Surkanda Devi, New Tehri
Categories: Sacred & Religious Sites, Tourist Spots
Surkanda Devi is a Hindu temple situated close to the small resort hamlet of Dhanaulti in Tehri District. It is at an altitude of about 2,757 metres, or 9976 ft; lies close to nearby hill stations of Dhanaulti (8 km) and Chamba (22 km)& walking distance of approx 3 km from Kaddukhal, the place where vehicles are parked.It is surrounded by dense forests and affords a scenic view of the surrounding region including the Himalayas to the north, and certain cities to the south (e.g., Dehradun, Rishikesh) The Ganga Dussera festival is celebrated every year between May and June and attracts a lot of people.LegendOne of the most persistent mythologies concerning the origin of worship at the site is associated with the myth of Sati, who was the wife of the ascetic god Shiva and daughter of the Puranic god-king Daksha. Daksha was unhappy with his daughter's choice of husband, and when he performed a grand Vedic sacrifice for all the deities, he did not invite Shiva or Sati. In a rage, Sati threw herself onto the fire, knowing that this would make the sacrifice impure. Because she was the all-powerful mother goddess, Sati left her body in that moment to be reborn as the goddess Parvati. Meanwhile, Shiva was stricken with grief and rage at the loss of his wife. He put Sati's body over his shoulder and began his tandava (dance of cosmic destruction) throughout the heavens, and vowed not to stop until the body was completely rotted away. The other Gods, afraid of their annihilation, implored Vishnu to pacify Shiva. Thus, wherever Shiva wandered while dancing, Vishnu followed. He sent his discus Sudarshana to destroy the corpse of Sati. Pieces of her body fell until Shiva was left without a body to carry. Seeing this, Shiva sat down to do Mahatapasya (great penance). Despite the similarity in name, scholars do not generally believe that this legend gave rise to the practice of sati, or widow burning. According to various myths and traditions, there are 51 pieces of Sati's body scattered across the Indian subcontinent. These places are called shakti peethas and are dedicated to various powerful goddesses. the body was separated part by part. Shiva passed through this place on his way back to Kailash with the dead body of Sati whose head fell at the spot where the modern temple of Surkhanda Devi stands.due to fall of head part of sati its name became sirkhanda which in the passage of time called surkanda.Surkanda Devi is just one of the many highlights you can arrange to see using our world travel planner, New Tehri Edition.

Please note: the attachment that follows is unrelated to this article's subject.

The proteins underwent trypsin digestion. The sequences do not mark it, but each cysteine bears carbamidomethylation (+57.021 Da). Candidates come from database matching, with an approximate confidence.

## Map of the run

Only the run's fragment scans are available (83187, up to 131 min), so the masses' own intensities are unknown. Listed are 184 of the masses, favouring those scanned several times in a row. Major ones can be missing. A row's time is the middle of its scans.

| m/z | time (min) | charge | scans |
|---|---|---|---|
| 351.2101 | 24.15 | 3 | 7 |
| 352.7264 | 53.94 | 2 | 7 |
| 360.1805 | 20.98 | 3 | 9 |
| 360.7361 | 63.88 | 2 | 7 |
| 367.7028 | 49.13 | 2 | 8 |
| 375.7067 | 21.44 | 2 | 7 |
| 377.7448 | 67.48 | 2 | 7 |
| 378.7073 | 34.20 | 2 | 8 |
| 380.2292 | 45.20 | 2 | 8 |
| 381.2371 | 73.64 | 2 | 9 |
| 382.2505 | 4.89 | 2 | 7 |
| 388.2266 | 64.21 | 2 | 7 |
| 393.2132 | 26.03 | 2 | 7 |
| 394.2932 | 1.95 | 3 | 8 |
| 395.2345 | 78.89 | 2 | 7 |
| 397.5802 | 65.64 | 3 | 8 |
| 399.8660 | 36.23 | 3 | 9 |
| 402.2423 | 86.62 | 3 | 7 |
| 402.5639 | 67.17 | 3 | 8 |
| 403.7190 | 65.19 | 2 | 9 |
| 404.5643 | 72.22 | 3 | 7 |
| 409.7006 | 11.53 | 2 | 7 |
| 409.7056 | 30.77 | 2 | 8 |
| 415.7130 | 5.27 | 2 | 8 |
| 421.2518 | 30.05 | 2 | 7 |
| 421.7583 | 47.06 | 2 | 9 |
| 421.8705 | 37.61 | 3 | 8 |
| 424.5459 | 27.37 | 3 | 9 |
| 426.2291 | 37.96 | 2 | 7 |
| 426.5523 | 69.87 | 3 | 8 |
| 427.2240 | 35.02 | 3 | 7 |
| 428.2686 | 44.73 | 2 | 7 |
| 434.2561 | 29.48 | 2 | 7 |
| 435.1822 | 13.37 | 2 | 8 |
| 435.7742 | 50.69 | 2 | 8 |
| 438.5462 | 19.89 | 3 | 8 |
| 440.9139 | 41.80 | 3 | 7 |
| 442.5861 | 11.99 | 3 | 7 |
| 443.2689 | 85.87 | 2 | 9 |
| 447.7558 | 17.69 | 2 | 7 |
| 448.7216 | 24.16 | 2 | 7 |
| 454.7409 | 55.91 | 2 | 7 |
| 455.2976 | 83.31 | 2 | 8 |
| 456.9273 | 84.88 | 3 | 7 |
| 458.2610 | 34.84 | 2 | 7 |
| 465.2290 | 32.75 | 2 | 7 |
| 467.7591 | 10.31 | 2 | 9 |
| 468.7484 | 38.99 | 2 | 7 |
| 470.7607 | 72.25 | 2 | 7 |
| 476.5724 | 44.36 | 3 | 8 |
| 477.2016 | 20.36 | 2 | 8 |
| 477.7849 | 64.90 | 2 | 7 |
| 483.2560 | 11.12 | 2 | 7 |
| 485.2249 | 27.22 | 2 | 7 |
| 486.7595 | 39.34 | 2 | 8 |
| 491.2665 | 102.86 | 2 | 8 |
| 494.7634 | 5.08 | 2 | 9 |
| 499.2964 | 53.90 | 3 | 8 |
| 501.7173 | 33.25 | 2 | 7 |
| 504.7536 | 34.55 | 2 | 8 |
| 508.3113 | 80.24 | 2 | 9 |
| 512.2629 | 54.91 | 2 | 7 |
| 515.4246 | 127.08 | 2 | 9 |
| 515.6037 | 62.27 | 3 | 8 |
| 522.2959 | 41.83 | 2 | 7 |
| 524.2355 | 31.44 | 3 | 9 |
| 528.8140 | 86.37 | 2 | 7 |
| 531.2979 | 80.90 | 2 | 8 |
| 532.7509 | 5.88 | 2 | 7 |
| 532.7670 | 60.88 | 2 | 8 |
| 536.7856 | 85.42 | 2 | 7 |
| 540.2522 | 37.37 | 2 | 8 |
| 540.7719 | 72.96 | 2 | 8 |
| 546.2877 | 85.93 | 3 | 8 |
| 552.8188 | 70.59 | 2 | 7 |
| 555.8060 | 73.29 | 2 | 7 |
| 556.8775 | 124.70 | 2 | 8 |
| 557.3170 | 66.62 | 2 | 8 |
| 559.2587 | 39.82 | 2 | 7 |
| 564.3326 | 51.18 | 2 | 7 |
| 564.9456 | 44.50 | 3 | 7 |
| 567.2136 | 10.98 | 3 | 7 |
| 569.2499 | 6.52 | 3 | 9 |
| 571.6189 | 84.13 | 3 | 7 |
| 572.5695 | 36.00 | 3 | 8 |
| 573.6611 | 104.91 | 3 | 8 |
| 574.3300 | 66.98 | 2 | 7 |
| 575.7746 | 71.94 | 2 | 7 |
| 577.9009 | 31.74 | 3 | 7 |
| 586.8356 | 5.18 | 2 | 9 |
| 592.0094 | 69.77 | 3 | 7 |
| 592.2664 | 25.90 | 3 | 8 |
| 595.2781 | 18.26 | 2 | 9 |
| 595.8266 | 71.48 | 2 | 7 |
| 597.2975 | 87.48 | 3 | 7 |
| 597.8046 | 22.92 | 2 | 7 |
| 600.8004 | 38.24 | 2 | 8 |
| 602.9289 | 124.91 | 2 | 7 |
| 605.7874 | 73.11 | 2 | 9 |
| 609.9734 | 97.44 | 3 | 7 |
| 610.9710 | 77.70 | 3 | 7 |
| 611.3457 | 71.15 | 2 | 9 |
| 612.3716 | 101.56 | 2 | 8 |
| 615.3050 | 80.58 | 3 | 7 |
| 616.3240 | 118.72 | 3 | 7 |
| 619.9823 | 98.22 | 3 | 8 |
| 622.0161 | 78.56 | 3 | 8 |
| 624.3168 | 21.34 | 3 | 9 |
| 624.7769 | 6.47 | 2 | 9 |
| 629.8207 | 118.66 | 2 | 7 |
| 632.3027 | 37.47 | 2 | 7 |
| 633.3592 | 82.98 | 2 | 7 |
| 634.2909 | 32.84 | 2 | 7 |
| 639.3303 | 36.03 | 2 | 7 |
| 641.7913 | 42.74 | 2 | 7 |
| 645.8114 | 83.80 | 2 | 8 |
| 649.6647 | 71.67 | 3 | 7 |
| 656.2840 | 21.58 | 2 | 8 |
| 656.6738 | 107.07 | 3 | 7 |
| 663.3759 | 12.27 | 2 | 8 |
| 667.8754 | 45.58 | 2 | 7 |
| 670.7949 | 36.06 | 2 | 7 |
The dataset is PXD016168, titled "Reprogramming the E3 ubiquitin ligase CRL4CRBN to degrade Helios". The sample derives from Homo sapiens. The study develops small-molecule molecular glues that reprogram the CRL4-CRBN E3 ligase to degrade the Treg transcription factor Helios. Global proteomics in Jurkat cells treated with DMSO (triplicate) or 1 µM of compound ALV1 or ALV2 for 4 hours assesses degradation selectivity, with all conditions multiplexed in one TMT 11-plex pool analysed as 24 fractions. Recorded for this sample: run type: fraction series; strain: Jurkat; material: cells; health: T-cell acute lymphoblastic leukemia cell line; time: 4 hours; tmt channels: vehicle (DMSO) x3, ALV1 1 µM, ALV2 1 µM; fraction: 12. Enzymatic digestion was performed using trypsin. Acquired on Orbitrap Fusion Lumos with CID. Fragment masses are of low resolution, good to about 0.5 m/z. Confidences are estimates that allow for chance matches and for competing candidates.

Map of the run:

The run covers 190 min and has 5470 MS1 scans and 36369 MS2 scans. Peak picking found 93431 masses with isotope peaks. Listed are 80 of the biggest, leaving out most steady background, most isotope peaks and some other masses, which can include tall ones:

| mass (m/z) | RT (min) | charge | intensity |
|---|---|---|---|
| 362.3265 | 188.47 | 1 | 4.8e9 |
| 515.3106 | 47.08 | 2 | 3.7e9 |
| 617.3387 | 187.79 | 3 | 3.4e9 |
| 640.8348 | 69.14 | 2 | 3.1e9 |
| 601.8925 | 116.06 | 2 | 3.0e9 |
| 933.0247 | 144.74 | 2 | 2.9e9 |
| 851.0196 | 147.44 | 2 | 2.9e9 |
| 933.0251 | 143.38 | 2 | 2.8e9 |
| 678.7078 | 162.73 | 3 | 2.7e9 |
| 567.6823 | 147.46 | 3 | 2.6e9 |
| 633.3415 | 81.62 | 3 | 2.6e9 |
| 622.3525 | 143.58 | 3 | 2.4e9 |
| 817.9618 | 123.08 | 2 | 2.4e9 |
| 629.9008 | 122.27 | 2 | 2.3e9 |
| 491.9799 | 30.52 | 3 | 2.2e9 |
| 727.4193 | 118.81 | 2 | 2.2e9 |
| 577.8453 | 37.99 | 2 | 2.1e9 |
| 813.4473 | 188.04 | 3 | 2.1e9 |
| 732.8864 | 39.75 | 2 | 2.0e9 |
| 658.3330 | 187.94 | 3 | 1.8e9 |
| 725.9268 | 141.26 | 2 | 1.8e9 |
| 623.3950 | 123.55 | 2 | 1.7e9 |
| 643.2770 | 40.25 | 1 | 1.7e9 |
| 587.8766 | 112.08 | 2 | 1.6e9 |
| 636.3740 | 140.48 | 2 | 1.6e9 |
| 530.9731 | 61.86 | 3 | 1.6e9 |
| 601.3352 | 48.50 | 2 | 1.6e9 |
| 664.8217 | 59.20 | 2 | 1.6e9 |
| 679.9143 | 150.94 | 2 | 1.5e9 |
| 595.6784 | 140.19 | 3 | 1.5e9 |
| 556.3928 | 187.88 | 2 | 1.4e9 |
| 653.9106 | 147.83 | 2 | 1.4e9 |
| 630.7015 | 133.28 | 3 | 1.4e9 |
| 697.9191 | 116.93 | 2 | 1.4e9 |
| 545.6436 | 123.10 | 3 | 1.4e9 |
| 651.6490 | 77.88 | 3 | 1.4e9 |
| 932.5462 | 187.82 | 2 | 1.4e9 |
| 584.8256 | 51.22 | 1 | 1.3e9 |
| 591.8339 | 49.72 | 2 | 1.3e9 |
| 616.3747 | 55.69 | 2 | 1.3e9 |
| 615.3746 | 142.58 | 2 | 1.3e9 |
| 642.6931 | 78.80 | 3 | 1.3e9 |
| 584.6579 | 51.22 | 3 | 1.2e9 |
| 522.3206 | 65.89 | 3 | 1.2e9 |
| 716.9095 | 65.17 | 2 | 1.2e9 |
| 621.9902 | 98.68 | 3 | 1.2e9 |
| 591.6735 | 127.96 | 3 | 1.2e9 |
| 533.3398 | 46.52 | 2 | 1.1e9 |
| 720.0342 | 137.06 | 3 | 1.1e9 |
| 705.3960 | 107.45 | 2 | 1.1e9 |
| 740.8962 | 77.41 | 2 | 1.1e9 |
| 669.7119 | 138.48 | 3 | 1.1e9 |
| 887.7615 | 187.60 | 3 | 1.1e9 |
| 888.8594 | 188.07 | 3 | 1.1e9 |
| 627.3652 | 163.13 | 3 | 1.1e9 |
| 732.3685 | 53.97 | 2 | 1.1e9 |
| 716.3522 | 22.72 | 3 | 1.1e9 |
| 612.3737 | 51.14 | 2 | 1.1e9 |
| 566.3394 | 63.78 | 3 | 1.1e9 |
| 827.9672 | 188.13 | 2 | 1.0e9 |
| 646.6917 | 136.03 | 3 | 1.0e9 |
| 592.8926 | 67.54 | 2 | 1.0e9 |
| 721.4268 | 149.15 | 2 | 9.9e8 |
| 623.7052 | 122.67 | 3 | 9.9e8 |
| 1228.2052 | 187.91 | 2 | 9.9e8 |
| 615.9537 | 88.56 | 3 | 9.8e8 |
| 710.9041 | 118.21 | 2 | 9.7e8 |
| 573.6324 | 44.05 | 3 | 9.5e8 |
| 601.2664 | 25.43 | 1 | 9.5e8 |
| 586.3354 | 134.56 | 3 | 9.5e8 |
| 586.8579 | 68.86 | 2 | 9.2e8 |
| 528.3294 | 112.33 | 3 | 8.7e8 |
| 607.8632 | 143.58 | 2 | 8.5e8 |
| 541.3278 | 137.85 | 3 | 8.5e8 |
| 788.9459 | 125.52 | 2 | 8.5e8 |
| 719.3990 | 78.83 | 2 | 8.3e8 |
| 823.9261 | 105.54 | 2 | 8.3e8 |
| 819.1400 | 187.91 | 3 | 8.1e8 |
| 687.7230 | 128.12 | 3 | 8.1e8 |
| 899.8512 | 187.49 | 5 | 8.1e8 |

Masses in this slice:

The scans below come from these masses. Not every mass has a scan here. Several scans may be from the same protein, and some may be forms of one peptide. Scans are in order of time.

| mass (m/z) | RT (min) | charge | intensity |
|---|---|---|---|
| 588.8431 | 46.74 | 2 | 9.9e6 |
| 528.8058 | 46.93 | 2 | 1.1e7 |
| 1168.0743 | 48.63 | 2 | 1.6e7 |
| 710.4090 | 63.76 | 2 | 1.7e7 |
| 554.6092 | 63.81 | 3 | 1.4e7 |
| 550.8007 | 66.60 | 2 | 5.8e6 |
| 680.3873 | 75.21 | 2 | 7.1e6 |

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The quest to visit Surkanda Devi Temple which is one of the Shakti Peeth requires a two kilometer trek through the Shiwaliks. This distance can be covered by trekking on foot or on pony which are avai... read more »
A short 1.5km trek with few breathtaking viewpoints, the only downside of this place being the absence of washrooms! Had a word with the local shop owners at the parking area on this as well, even the... read more »
Only for fitness freaks it requires approx 2 KM of walk on hilly tracks. View from top of the mountain is very good.
The trek to temple is a bit difficult as it is steep, horse ride is available but the charge a lot. but once you reach the top the view is really mesmerizing and is really worth it. The weather up there is cold. the temple is really beautiful. Visited January 2016 Highly recommended, A must Visit
Maa surkend devi hameri kuldevi hai hamree purvaj kye saal pehle terighwal se aa ker Himachal Pardesh k Joginder Nagar k Bagraru namak (Garuhi) village m bas gayee gyee is lya tab se hum log yehee p hai aur hamree purvaj sath m mata k eak murti bhe sath lya thyee us murti ka hamree gaon m eak choota sa mander bhi hai ...Jai Mata di...
Jai mata di
My first visit turned out to be pretty awesome. Being a Delhiite, hills and mountains are a boon to us. The great smell of pine and cold wind blowing across our faces feels far more better than the hustle and bustle of the city. A few miles away from Dhanaulti, Surkanda Devi Temple was a worth visit. At first, we'd almost exhausted as the journey was too tiring, but then as soon as we reached the top, a feeling of 'calmness' ran down our bloodstream. Be it a miracle, but we immediately regained all our strength! On our return, we stopped midway and had those amazing 'pakodas' with chaai. Even now, my mouth starts drooling when think about it again! The local Garhwali people are really humble towards the visitors. When you're in doubt, they're ready to help you!
superb after snawfall....... nothing like this for himalayan view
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